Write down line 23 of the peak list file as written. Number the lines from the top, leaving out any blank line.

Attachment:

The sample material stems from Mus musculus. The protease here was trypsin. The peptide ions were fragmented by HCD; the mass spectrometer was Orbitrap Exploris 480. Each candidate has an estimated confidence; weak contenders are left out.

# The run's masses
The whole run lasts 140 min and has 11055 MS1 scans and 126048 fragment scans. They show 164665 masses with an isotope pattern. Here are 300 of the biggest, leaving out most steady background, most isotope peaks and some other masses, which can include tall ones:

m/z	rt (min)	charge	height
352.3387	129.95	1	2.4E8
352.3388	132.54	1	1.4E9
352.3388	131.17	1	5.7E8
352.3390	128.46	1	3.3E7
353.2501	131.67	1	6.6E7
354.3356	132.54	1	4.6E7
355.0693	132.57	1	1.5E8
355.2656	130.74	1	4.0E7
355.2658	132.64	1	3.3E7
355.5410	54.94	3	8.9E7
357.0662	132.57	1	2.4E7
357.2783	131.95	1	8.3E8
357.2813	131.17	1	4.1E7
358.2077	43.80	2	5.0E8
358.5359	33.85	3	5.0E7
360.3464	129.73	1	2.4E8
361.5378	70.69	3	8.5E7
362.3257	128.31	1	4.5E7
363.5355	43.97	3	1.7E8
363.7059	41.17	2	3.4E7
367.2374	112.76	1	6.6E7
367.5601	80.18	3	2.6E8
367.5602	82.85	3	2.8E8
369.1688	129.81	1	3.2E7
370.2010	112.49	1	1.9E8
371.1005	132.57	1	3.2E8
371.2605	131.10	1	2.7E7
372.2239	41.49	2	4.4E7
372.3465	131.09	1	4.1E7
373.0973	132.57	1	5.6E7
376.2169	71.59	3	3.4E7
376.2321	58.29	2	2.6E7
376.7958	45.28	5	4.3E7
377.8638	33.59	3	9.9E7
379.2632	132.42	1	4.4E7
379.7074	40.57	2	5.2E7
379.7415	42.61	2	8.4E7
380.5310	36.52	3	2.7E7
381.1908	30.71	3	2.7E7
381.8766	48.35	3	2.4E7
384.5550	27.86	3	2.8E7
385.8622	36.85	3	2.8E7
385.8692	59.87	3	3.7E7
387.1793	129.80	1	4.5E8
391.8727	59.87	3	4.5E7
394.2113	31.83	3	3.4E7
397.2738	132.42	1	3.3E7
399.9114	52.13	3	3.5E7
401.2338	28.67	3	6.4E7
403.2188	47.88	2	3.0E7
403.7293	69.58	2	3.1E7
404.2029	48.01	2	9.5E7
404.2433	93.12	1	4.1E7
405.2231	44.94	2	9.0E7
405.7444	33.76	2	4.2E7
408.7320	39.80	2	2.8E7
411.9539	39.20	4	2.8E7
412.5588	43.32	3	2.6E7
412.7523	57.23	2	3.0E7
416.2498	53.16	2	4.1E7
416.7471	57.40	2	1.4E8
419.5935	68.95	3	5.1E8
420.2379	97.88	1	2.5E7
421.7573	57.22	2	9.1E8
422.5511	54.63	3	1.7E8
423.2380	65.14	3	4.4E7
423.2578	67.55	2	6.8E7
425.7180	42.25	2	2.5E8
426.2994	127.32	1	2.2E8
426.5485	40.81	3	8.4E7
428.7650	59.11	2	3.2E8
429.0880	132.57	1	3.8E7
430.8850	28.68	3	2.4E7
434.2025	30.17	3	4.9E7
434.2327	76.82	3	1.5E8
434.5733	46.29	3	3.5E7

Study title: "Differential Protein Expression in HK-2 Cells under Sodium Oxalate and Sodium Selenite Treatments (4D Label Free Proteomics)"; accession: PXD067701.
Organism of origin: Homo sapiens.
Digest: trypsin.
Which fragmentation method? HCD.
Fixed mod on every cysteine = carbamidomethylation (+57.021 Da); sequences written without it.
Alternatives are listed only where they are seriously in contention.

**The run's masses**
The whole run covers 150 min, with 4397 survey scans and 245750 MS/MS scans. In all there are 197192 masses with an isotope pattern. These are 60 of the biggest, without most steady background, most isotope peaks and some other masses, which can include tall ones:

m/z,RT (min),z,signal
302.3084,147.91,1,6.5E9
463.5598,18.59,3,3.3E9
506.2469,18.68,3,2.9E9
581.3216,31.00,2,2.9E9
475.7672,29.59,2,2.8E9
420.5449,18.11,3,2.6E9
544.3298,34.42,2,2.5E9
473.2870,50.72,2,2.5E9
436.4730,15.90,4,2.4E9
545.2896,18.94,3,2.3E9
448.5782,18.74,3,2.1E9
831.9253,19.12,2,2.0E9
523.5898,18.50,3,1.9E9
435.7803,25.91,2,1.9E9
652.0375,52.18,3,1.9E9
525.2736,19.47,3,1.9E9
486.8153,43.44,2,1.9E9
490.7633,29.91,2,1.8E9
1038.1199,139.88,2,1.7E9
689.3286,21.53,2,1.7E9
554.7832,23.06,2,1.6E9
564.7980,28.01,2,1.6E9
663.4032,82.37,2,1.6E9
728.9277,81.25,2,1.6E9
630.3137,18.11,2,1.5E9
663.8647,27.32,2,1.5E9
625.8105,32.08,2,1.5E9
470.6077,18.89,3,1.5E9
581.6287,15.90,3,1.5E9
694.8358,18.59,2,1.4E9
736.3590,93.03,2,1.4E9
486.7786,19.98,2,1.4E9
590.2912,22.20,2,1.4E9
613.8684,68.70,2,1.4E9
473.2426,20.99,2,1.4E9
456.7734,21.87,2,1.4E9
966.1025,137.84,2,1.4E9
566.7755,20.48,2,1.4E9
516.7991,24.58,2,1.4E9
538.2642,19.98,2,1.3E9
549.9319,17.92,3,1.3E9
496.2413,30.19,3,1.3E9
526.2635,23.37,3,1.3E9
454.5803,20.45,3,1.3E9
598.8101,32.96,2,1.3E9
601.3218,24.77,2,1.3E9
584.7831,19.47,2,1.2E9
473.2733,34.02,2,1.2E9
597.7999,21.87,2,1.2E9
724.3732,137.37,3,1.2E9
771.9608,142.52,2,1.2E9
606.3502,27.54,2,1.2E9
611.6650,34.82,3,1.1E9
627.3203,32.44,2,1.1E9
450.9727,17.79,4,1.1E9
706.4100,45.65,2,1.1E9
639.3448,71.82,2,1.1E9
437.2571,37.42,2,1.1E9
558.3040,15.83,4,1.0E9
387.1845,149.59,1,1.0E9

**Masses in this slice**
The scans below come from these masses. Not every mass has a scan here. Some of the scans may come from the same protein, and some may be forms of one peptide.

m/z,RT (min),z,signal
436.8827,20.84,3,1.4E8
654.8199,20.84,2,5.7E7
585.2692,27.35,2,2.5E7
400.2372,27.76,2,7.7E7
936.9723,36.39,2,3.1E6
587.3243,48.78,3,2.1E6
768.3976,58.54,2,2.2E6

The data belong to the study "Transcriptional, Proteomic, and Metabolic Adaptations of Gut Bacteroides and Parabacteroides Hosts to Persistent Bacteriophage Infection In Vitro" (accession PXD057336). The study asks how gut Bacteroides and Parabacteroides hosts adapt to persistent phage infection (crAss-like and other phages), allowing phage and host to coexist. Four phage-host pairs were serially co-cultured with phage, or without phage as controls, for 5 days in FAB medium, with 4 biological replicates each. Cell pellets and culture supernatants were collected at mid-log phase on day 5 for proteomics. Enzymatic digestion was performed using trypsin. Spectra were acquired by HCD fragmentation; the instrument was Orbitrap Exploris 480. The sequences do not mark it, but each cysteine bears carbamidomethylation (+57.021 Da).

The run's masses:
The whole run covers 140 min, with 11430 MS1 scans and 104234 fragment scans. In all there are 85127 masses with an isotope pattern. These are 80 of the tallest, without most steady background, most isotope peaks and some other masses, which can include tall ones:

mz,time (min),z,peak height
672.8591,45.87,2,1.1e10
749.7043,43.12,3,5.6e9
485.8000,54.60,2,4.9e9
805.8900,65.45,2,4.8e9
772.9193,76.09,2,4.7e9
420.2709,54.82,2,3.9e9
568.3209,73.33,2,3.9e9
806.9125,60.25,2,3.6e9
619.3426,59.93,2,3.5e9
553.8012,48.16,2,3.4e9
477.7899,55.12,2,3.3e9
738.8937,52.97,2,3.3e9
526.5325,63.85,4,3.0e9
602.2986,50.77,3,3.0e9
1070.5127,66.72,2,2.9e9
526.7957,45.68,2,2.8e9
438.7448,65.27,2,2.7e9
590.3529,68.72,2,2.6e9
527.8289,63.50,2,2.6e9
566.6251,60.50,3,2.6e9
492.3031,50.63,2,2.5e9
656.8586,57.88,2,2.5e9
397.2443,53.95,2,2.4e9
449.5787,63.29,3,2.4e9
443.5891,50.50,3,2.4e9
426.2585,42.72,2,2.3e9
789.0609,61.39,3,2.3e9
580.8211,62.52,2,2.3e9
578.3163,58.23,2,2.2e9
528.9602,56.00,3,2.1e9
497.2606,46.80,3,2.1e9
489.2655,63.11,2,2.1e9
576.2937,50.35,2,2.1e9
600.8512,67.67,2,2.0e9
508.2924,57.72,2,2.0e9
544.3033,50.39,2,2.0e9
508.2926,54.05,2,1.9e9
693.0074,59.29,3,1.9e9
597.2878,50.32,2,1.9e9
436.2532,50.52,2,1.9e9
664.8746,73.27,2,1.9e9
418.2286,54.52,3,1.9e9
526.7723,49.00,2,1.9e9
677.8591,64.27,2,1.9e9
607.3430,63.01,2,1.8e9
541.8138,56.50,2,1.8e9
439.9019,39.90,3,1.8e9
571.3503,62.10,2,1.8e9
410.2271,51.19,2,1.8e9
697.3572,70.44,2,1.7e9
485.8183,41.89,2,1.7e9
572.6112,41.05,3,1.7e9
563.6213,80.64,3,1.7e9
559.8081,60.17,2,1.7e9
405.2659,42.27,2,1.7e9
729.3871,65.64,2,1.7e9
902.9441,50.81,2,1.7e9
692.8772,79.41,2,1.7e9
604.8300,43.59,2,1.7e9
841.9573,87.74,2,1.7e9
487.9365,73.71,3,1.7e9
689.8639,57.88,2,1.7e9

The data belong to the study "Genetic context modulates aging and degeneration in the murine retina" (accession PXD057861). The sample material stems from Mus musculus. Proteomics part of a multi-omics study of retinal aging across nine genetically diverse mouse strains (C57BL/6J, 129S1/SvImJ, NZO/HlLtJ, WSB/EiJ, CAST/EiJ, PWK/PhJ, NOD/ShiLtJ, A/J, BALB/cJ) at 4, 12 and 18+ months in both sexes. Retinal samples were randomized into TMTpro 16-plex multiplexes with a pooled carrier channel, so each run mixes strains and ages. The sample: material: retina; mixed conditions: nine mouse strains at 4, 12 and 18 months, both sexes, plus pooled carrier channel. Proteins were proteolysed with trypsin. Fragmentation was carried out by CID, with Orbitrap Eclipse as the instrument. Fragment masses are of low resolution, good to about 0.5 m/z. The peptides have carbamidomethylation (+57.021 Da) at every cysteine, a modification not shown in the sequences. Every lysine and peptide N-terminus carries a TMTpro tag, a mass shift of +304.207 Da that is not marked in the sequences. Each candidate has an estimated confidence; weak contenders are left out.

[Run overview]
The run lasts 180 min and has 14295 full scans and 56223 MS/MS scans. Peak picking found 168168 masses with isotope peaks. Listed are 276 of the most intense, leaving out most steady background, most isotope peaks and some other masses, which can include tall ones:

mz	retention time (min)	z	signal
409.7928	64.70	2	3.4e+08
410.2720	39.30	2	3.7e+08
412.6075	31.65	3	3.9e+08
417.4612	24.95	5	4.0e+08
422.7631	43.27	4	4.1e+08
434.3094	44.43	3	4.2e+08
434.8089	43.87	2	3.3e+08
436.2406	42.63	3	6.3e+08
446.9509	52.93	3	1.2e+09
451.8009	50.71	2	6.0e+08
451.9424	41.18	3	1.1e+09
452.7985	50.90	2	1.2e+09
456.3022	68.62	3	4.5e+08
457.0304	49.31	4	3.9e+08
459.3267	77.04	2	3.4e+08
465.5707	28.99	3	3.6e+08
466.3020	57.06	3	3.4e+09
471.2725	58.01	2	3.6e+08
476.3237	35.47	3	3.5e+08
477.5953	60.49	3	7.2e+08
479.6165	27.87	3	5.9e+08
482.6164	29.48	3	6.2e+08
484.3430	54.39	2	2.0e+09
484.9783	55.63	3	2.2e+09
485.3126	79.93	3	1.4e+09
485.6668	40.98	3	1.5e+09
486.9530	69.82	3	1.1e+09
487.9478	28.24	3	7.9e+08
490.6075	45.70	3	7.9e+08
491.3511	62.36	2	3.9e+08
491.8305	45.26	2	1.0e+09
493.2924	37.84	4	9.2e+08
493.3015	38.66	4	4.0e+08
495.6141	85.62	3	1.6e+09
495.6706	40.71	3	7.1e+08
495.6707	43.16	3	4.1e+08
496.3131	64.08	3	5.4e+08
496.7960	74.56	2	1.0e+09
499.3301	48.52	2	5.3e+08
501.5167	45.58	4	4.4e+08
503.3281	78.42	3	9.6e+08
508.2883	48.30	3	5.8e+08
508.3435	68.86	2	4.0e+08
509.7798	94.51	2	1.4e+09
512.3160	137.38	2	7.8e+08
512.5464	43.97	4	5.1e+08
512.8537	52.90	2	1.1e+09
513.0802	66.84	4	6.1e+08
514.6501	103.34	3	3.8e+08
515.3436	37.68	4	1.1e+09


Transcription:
363.5355	43.97	3	1.7E8